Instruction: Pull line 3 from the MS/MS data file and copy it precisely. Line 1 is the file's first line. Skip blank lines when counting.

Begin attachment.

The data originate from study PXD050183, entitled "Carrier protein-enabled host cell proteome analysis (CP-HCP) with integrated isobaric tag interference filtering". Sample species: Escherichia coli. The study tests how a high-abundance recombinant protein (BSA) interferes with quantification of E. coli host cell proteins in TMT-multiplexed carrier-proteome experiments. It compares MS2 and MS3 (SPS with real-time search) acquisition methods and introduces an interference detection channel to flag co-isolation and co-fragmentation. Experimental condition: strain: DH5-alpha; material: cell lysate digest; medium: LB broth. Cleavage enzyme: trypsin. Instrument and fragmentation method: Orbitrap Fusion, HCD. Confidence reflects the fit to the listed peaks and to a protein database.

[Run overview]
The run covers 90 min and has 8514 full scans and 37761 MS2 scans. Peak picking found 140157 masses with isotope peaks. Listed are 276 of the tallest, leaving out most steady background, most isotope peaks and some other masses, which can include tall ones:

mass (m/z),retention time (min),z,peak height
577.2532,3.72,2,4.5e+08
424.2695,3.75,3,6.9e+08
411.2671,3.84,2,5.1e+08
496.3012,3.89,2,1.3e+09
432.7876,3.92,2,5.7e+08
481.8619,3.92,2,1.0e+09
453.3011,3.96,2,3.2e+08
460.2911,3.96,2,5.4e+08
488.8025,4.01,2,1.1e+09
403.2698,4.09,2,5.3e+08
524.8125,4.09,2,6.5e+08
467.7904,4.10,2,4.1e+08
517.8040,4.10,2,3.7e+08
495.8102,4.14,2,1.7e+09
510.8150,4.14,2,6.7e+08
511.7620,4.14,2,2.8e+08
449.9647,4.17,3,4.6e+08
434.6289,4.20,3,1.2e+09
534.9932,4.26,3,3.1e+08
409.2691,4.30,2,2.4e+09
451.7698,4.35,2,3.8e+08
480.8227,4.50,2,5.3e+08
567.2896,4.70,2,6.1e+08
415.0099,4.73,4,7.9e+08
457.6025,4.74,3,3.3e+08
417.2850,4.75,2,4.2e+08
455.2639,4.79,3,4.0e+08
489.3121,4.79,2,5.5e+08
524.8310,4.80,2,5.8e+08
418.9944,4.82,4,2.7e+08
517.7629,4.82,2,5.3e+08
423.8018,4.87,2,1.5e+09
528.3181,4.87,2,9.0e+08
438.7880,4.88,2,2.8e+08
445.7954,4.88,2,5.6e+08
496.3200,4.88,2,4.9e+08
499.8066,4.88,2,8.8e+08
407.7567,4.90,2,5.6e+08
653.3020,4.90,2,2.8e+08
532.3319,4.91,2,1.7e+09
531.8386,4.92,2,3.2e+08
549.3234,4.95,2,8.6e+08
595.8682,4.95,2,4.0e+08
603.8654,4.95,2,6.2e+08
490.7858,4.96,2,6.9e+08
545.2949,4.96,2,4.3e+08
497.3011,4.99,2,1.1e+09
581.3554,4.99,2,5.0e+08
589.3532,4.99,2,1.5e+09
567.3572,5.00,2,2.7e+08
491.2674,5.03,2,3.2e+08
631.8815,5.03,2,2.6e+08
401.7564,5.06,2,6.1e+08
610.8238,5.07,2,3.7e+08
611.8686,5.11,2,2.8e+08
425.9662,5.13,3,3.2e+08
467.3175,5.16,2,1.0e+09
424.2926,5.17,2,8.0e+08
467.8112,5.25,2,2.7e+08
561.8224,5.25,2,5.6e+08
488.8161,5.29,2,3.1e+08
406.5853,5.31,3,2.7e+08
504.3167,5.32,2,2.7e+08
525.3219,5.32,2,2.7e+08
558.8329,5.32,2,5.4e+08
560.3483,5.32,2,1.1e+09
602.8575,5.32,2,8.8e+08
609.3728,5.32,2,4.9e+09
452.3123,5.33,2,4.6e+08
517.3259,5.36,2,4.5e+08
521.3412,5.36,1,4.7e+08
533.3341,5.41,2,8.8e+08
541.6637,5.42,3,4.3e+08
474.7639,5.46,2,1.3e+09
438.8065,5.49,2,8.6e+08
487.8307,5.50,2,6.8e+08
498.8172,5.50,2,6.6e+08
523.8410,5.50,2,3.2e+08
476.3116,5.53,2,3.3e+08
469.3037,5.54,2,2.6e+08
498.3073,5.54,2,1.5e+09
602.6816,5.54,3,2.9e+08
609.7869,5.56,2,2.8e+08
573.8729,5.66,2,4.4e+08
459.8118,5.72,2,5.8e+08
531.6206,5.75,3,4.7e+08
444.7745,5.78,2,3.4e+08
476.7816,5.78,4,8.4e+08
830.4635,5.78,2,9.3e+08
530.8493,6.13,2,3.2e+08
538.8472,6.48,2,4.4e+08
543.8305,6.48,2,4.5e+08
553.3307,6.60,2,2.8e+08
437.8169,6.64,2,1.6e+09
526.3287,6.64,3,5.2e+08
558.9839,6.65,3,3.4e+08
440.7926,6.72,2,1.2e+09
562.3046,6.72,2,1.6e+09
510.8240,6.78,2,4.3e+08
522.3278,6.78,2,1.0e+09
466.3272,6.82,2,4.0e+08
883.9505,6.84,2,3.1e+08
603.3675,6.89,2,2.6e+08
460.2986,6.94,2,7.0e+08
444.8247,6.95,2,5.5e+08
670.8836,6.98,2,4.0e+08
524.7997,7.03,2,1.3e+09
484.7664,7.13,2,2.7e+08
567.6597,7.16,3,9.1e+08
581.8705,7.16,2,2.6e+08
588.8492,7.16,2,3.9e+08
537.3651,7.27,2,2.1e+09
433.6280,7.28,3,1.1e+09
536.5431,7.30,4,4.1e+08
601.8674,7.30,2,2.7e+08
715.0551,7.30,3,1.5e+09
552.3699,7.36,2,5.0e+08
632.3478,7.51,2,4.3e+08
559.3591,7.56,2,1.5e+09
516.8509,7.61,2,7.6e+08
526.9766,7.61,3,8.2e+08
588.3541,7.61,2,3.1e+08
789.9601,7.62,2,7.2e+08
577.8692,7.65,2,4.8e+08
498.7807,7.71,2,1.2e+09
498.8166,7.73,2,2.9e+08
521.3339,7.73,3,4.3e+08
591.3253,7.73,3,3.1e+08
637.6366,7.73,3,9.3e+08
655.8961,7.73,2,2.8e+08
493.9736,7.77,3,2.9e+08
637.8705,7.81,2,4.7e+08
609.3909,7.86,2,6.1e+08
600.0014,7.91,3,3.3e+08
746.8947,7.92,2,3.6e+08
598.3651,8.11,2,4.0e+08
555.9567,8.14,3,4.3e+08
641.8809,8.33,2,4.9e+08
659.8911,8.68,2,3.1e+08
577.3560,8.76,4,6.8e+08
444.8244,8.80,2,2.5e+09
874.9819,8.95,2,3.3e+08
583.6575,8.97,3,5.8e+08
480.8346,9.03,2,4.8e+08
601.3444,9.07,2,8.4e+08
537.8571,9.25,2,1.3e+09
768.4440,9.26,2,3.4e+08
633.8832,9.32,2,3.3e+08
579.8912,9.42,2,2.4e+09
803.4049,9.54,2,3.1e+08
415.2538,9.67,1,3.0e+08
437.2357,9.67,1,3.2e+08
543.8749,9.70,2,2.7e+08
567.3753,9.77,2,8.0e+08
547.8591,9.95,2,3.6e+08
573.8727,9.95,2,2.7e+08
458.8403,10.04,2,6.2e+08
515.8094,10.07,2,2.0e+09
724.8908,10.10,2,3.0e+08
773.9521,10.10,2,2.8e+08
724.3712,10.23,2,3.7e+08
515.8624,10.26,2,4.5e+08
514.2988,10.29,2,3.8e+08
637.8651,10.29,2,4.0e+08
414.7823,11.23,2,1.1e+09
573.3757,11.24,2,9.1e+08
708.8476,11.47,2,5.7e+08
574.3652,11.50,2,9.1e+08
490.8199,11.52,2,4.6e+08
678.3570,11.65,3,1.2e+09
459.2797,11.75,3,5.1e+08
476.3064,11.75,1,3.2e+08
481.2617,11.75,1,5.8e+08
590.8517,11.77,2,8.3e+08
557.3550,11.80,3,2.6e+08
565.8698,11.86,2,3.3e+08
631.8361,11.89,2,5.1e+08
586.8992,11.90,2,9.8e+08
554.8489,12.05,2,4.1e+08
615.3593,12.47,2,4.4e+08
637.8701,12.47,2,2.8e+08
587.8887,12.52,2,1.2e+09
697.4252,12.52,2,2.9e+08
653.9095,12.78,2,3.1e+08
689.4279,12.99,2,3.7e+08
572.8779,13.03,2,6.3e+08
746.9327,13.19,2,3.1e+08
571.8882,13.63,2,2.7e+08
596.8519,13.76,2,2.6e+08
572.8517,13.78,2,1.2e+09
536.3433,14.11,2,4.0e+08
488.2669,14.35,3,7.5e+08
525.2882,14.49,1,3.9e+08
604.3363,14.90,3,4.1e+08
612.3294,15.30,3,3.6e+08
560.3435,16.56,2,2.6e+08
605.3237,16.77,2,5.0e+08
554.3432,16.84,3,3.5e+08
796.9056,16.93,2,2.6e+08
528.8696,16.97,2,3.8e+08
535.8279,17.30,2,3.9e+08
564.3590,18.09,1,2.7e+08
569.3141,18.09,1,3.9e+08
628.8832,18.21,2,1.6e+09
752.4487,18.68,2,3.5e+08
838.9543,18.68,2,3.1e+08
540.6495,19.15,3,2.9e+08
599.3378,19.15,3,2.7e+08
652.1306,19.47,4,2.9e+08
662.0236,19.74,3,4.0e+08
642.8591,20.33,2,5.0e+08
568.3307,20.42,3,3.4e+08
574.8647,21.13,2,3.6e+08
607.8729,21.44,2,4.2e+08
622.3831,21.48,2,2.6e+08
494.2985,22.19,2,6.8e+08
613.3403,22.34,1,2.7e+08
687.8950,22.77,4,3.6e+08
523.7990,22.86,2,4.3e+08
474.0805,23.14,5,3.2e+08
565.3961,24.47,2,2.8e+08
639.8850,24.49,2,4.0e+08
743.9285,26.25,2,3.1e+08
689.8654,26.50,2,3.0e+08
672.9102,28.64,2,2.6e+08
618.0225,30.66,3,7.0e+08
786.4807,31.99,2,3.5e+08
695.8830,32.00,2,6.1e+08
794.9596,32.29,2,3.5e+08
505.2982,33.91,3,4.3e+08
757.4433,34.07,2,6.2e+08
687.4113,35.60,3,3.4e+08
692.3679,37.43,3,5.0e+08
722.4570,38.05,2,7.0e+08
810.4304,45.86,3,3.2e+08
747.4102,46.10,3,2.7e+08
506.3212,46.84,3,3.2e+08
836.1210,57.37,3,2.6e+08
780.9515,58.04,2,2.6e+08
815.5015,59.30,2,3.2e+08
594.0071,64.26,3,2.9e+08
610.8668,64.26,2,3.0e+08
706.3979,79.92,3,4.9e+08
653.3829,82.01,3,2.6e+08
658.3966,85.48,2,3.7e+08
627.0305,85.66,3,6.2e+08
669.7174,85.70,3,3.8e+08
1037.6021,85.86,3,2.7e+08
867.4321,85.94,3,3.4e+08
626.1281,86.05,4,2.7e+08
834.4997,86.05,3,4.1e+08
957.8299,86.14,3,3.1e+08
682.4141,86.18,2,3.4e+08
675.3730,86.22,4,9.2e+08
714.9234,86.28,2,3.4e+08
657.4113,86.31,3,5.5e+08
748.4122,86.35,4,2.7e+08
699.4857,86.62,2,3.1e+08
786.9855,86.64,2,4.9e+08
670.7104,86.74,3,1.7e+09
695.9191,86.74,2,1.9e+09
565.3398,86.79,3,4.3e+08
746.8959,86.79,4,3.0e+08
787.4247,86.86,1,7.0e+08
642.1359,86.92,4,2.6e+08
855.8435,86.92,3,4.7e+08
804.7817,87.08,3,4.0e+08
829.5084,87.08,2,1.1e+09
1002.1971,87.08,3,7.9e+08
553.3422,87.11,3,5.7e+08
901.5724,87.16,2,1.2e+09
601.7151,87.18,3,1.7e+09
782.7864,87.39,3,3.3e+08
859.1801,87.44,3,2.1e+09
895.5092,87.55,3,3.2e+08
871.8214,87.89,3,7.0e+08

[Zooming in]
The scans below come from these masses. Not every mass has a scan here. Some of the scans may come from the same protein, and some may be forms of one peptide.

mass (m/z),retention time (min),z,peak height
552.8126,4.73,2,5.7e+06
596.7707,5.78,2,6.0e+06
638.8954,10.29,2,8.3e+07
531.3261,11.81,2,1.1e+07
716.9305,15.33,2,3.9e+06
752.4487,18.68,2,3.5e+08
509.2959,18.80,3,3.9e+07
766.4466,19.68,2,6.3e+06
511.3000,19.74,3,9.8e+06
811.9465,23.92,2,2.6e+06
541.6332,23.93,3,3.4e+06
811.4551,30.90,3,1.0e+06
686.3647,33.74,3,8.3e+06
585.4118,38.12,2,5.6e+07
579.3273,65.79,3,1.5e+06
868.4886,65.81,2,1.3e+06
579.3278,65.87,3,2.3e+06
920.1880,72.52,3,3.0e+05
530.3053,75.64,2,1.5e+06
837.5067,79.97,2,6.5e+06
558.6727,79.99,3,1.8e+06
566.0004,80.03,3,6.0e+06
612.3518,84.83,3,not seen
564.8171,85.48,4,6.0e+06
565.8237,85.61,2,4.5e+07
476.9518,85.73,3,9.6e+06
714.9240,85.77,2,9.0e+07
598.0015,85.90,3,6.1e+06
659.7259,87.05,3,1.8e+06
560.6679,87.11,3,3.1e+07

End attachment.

The run covers 90 min and has 8514 full scans and 37761 MS2 scans. Peak picking found 140157 masses with isotope peaks. Listed are 276 of the tallest, leaving out most steady background, most isotope peaks and some other masses, which can include tall ones: